Wednesday, June 29, 2016

Confessions of an IKEA Hacker - the great Canadian MALM recall

these are my two favourite MALMS in the world..... mine. They are hacked, have some nifty 'media-unit' mods, because  I have a TV that sits on top [no worries, both the MALMs and that TV is very secured...]

*edit: there was a question how these were 'hacked' - well - I added some cross pieces to the back to make it more rigid; I installed leveling feet at six points along these 2 dressers - 4 corners plus middle; I screwed together the drawers and glued in the bottoms; both units are screwed together; there was a 'countertop' that was fabricated /w backsplash that was installed on top with a hidden channel for running the cabling; the faces and the countertop were covered with a vintage Italian laminate from Abet Laminati [from their Serigrafia collection - google it; it was so pretty!], matching and wrap-arounds.....AND I secured it to the wall.  It is a solid piece of custom funriture, people!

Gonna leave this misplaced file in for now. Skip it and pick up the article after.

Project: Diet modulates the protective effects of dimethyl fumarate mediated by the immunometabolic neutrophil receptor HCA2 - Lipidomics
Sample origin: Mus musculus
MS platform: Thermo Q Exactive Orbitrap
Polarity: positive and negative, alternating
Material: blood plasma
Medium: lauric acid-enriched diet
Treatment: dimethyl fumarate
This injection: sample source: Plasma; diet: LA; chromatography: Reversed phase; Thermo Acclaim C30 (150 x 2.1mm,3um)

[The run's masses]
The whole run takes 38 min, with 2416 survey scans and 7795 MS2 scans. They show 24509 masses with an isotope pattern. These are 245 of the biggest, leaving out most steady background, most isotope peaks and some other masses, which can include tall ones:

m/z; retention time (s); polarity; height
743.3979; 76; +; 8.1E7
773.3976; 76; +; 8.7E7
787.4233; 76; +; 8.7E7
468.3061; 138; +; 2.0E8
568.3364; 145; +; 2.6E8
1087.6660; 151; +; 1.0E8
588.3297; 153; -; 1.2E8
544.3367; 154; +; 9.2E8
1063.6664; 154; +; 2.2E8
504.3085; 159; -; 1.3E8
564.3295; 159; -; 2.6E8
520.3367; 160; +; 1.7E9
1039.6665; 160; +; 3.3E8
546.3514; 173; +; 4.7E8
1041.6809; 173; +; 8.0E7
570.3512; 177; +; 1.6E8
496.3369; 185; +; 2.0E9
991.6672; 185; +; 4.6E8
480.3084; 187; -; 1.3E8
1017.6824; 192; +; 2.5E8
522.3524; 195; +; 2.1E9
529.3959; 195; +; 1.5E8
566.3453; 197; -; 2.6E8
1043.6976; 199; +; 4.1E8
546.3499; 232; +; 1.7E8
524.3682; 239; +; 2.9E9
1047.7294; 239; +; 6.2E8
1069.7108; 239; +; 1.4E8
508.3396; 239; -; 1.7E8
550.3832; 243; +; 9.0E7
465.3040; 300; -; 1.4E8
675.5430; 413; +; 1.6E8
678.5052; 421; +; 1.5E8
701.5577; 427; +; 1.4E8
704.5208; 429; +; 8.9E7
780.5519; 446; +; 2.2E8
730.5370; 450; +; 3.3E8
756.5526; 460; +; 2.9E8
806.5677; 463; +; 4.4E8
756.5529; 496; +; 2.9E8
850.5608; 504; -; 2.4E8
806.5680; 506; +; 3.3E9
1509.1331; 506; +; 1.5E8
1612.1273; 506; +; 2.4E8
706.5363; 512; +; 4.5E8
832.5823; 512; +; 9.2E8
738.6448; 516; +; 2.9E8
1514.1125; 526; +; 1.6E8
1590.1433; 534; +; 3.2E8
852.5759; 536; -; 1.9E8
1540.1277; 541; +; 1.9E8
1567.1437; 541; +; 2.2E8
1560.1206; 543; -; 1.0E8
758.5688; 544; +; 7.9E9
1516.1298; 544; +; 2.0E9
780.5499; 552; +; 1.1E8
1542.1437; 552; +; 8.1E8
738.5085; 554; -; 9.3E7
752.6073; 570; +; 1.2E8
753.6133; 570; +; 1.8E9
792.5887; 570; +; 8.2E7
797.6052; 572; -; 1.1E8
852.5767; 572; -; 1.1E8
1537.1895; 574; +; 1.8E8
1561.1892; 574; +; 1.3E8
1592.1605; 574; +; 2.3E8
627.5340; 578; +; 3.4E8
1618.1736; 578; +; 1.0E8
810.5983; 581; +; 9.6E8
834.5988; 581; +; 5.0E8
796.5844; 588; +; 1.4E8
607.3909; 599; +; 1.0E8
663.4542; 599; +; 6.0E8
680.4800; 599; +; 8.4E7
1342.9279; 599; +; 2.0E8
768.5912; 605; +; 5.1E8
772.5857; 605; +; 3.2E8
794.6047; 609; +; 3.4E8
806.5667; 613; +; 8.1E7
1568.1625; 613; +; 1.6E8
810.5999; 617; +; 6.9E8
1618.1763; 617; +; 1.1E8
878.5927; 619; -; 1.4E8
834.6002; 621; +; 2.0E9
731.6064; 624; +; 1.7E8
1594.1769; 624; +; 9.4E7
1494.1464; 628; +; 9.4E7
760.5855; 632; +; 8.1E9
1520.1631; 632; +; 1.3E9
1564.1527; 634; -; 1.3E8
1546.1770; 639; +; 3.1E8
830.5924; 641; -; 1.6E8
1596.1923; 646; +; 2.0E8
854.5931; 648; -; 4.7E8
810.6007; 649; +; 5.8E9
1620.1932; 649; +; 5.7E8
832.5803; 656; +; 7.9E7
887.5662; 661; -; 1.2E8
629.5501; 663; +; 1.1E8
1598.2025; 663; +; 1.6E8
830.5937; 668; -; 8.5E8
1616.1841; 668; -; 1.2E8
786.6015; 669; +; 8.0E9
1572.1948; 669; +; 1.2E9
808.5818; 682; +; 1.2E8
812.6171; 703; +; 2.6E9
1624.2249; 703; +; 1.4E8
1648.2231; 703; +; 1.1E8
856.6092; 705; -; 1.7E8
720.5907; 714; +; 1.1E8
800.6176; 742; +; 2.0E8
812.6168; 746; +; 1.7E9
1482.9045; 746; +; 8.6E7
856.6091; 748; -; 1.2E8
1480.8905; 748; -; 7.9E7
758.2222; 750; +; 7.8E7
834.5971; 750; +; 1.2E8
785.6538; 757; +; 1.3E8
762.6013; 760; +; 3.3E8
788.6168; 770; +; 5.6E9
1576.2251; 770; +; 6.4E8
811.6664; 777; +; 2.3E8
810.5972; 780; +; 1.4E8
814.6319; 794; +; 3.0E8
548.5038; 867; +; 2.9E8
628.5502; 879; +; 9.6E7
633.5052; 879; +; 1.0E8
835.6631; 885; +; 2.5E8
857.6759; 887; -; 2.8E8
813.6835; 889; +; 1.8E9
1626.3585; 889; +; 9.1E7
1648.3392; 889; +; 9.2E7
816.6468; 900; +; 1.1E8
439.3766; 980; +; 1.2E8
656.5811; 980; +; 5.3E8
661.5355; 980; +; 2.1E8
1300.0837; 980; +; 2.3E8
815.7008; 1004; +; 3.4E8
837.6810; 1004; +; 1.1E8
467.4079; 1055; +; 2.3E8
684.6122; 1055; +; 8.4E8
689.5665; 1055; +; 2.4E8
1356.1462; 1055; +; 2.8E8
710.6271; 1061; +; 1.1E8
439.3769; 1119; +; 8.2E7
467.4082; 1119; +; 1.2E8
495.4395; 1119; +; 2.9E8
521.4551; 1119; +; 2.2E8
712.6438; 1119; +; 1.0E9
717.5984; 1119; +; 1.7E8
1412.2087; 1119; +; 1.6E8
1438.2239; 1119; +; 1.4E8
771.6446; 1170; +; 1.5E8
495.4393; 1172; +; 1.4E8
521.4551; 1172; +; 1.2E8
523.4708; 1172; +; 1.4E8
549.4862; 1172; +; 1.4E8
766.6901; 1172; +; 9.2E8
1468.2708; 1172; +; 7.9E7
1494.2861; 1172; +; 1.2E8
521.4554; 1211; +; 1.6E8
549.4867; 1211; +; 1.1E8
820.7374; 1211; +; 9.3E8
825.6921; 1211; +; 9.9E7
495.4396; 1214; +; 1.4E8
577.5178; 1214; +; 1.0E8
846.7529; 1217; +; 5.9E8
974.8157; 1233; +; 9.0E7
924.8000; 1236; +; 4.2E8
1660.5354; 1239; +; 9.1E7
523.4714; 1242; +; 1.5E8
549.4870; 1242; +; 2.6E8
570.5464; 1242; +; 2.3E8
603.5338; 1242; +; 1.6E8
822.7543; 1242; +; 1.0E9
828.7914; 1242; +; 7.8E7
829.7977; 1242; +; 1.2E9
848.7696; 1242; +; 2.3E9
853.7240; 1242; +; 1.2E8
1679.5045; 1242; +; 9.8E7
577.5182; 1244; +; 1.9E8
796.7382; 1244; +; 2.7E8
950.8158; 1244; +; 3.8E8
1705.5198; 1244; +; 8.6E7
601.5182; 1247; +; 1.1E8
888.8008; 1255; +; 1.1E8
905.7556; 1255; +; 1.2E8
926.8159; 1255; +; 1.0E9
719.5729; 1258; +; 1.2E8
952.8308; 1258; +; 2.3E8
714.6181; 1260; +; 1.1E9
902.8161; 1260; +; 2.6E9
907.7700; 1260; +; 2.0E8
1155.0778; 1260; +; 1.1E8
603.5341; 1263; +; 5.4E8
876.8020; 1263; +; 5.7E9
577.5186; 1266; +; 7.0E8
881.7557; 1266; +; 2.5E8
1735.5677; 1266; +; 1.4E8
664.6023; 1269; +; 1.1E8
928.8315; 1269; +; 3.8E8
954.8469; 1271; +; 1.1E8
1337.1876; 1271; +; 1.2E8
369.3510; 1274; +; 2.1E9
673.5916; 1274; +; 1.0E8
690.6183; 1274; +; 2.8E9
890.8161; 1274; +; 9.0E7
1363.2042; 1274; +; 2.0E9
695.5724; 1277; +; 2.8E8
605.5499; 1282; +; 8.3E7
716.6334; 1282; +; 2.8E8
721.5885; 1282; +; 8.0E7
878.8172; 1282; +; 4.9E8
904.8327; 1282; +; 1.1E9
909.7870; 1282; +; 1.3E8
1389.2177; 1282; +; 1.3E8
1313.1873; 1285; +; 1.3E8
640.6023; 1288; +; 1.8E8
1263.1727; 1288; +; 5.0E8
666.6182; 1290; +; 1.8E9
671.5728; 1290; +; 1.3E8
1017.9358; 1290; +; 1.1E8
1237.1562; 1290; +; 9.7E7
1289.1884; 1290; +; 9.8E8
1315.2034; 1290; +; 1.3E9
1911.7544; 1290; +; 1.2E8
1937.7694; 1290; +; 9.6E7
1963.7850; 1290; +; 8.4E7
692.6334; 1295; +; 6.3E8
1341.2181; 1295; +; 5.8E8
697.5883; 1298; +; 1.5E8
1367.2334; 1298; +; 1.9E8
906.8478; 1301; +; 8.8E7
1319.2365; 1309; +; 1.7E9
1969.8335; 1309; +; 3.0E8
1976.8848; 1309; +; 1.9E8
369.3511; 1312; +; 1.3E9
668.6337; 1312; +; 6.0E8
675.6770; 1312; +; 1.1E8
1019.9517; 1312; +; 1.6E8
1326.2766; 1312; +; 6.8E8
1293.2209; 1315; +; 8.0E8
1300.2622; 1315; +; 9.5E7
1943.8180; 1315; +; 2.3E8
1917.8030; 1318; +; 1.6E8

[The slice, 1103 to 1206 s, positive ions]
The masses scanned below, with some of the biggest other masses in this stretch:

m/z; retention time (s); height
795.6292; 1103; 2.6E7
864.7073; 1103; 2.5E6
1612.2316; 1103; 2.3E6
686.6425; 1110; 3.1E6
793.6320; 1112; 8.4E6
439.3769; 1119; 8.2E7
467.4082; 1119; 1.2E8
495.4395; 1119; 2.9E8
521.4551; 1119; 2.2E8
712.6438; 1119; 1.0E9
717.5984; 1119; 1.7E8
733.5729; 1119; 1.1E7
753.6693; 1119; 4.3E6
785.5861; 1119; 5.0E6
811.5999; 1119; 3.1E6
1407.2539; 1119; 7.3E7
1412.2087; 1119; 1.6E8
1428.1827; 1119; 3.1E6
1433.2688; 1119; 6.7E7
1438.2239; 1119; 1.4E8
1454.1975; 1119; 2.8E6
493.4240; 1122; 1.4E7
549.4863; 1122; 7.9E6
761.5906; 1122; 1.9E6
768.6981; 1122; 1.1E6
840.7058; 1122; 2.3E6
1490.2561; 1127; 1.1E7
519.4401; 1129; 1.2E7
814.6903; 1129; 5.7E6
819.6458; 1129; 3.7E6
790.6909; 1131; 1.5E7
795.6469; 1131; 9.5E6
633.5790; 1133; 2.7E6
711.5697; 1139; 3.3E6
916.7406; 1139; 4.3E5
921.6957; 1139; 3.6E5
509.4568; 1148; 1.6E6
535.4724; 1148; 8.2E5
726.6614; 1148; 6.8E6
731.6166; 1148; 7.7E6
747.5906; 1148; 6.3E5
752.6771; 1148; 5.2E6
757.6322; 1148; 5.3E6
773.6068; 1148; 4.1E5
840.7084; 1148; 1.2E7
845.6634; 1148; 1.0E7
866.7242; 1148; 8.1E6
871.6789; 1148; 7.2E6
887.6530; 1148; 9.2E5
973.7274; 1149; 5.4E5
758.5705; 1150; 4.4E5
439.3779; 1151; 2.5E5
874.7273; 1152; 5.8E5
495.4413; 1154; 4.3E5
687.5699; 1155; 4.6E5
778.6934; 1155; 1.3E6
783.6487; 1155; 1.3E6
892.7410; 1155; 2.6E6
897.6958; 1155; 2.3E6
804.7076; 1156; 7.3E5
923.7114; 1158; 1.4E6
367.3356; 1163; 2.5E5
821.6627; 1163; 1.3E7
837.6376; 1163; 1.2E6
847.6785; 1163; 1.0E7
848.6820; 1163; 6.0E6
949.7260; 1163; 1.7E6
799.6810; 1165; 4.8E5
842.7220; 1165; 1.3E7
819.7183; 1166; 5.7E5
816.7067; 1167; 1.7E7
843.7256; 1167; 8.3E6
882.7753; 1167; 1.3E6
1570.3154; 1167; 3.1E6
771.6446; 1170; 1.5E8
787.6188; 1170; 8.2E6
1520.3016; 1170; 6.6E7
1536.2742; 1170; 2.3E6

Chapter 1 - the great Canadian MALM recall

When the news hit that IKEA was recalling their MALM chests of drawers - due to possible risk of death or injury to young children I was shocked. The number that was put out was 6.6 million Canadian MALM units in existence, possibly used, possibly not properly anchored to the wall, possibly a risk of death to a young child, a possible class action lawsuit... And everyone owns a MALM chest of drawers - I personally own 4; I love them; so functional; design oh-so-so - it would be incredibly easy for anyone to join in, and win on multiples. If IKEA's legal decided to put forth a recall, they must have assumed that there existed a good chance of this happening and succeeding - I am not a lawyer, but from what I hear, the US is much more litigious and a successful US lawsuit launch could spark similar action here in Canada. I have no experience to assume how much 'payout per MALM would have been' but it was clearly out-weighted  by some very specific benefits that IKEA will reap out of this - legal, financial, creative, and social capital.


I read the IKEA official legal release very carefully. I love reading IKEA legal, it is so beautifully written - clean and accessible - just like their furniture. This recall puts IKEA at strongest legal position to defend themselves. IKEA is very specific on what it is recalling -